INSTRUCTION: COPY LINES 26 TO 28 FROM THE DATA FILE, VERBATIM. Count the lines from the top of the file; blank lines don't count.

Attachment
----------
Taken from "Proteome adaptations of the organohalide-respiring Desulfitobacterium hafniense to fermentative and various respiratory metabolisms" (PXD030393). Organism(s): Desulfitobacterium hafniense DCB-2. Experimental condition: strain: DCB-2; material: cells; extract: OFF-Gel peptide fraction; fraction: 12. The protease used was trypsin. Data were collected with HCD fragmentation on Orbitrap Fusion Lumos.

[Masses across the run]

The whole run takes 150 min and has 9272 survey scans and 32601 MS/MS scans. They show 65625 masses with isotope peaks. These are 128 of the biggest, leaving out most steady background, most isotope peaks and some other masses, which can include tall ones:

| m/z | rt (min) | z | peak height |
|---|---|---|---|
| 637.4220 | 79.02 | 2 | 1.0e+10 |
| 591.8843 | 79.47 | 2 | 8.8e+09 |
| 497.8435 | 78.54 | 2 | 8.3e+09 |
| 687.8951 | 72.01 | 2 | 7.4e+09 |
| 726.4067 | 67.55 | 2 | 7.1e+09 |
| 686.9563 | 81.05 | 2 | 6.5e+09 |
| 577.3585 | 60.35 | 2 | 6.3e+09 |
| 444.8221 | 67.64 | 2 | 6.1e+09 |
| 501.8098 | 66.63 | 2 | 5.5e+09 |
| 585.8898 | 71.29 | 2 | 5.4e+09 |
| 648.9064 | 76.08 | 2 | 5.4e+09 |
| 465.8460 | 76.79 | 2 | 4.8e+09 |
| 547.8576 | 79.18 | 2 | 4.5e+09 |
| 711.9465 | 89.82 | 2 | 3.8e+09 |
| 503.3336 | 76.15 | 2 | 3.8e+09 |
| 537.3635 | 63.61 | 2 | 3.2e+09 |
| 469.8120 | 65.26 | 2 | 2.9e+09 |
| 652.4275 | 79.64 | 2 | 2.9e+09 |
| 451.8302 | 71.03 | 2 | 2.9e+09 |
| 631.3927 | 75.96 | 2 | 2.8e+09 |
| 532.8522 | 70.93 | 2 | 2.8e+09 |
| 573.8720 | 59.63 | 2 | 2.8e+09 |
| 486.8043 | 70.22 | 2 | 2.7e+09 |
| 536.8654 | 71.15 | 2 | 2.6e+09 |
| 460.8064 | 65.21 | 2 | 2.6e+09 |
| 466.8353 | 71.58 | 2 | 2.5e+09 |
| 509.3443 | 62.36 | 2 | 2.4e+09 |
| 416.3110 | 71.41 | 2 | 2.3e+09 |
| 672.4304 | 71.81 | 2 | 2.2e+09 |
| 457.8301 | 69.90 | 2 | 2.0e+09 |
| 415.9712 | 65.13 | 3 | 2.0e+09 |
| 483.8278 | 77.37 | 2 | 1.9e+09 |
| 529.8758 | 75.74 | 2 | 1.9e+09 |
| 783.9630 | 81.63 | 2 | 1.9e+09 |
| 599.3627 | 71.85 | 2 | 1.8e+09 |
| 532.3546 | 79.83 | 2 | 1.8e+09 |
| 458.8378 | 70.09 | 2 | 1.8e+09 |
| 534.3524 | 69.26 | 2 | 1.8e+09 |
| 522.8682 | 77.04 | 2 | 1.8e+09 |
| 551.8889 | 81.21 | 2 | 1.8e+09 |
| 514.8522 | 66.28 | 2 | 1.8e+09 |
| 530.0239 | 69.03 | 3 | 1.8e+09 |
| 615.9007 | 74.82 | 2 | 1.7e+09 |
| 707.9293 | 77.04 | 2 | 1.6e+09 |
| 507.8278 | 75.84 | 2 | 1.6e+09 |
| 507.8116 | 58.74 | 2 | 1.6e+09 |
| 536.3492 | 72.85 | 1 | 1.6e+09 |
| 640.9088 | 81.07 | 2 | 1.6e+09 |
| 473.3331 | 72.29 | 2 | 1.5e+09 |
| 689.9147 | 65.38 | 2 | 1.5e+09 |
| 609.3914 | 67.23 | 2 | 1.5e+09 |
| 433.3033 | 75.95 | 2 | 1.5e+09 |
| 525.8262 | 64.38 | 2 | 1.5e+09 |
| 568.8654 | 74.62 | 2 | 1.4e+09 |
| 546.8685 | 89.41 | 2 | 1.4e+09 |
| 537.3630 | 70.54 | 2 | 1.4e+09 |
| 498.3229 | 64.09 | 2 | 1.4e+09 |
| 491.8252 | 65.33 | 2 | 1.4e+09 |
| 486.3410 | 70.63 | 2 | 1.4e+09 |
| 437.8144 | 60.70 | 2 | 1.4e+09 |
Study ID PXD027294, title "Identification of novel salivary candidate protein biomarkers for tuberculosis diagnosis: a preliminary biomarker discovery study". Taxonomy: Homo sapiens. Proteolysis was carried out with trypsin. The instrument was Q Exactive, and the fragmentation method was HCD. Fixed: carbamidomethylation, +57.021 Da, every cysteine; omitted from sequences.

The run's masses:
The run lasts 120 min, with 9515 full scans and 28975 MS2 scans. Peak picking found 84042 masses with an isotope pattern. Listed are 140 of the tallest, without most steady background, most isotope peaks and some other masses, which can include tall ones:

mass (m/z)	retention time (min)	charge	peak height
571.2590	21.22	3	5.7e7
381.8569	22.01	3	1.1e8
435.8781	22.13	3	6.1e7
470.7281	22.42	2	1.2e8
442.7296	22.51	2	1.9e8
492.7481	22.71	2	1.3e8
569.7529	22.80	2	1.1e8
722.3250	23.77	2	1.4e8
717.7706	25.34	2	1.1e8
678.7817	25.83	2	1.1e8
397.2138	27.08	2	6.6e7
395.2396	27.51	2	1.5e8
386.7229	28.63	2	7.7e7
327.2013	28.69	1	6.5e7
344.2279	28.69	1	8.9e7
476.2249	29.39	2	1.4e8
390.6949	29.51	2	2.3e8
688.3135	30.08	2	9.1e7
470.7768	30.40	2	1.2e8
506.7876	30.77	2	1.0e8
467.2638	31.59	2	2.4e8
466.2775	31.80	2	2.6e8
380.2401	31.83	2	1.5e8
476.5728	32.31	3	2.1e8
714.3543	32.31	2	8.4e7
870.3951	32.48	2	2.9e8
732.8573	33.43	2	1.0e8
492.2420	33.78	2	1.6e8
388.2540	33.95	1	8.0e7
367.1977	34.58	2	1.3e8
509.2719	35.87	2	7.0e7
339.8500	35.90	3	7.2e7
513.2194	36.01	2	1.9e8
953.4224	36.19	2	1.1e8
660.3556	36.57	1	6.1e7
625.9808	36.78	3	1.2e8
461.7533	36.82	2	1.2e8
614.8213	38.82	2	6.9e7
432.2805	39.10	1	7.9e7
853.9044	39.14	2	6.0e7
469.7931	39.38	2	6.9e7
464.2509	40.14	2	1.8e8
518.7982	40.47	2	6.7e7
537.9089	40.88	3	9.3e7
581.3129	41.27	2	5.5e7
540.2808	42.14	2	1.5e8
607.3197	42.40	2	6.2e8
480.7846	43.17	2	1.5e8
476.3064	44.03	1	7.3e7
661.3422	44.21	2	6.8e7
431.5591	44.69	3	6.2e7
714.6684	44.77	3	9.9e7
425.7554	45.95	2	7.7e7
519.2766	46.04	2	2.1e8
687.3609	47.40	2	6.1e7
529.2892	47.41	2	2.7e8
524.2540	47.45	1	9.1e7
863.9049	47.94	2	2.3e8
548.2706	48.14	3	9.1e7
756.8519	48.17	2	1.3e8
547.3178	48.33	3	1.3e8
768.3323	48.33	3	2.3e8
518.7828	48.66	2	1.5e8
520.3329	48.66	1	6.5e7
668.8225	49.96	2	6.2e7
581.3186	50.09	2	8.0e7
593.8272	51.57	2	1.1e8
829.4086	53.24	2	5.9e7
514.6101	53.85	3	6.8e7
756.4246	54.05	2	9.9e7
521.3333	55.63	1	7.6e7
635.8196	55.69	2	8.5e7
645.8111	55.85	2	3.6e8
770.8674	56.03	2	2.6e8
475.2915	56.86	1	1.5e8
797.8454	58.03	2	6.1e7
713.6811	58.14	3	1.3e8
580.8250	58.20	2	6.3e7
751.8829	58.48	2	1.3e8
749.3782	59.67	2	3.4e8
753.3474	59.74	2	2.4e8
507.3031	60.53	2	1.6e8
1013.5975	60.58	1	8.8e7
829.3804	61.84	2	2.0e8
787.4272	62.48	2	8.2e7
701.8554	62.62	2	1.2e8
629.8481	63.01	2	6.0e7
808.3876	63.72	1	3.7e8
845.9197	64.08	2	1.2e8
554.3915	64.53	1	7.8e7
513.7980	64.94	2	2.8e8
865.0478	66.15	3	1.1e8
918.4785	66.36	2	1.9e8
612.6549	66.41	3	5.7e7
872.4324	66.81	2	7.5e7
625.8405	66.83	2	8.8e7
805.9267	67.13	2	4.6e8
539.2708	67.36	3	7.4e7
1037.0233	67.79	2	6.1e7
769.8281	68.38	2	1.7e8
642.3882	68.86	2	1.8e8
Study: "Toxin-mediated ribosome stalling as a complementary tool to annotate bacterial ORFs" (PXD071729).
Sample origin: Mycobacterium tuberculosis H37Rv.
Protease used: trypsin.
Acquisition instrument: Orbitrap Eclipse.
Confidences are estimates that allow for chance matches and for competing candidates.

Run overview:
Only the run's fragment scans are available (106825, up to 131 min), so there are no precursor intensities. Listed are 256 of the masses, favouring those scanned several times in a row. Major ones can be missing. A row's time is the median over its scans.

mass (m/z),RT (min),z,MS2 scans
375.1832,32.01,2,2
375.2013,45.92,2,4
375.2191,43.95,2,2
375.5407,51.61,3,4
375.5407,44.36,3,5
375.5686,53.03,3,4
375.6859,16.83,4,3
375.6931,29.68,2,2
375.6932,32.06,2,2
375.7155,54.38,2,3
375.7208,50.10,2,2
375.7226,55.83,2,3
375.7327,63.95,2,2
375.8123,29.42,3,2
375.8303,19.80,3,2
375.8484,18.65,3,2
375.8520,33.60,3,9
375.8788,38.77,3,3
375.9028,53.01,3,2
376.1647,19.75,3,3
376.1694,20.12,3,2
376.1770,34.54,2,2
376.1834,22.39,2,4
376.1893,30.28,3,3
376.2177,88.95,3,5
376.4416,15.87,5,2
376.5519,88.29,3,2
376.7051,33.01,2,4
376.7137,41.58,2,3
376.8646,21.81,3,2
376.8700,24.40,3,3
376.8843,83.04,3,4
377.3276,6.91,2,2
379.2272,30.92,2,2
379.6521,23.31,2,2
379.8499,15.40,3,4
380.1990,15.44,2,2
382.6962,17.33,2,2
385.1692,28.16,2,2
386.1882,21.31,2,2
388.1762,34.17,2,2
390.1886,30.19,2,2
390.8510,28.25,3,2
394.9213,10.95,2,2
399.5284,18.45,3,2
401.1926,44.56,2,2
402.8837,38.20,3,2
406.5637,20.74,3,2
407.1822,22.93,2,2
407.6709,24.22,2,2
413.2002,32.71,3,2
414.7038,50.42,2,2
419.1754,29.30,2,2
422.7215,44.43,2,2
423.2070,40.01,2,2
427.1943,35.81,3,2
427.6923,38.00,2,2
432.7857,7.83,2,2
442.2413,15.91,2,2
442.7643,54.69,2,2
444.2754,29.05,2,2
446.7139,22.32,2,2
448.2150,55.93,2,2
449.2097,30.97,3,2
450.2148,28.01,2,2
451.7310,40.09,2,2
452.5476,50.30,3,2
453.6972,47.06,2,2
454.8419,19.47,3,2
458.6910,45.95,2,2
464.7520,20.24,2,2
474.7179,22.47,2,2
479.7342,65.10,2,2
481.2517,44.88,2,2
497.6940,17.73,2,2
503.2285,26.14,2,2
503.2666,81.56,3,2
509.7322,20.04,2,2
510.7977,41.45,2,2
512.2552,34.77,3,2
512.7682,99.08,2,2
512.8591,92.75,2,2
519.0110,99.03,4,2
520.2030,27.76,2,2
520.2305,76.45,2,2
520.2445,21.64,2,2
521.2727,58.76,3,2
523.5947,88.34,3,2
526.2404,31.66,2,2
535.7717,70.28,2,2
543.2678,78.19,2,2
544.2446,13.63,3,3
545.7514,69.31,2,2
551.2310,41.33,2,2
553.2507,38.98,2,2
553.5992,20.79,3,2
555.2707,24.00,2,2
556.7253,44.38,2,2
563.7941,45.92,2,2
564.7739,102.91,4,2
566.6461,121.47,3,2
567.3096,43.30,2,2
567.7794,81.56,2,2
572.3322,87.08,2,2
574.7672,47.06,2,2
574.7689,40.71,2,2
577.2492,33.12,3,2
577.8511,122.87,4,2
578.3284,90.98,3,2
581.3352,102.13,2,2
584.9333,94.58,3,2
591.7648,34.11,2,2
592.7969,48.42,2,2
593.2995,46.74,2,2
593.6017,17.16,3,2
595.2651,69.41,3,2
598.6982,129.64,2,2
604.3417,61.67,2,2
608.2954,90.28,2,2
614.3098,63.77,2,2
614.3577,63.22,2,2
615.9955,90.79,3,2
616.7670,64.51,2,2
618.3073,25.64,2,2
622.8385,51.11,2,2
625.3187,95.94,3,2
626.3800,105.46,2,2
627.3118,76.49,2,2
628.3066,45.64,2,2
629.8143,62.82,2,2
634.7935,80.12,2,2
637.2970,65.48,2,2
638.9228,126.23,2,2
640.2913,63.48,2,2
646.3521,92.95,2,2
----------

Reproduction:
| 532.8522 | 70.93 | 2 | 2.8e+09 |
| 573.8720 | 59.63 | 2 | 2.8e+09 |
| 486.8043 | 70.22 | 2 | 2.7e+09 |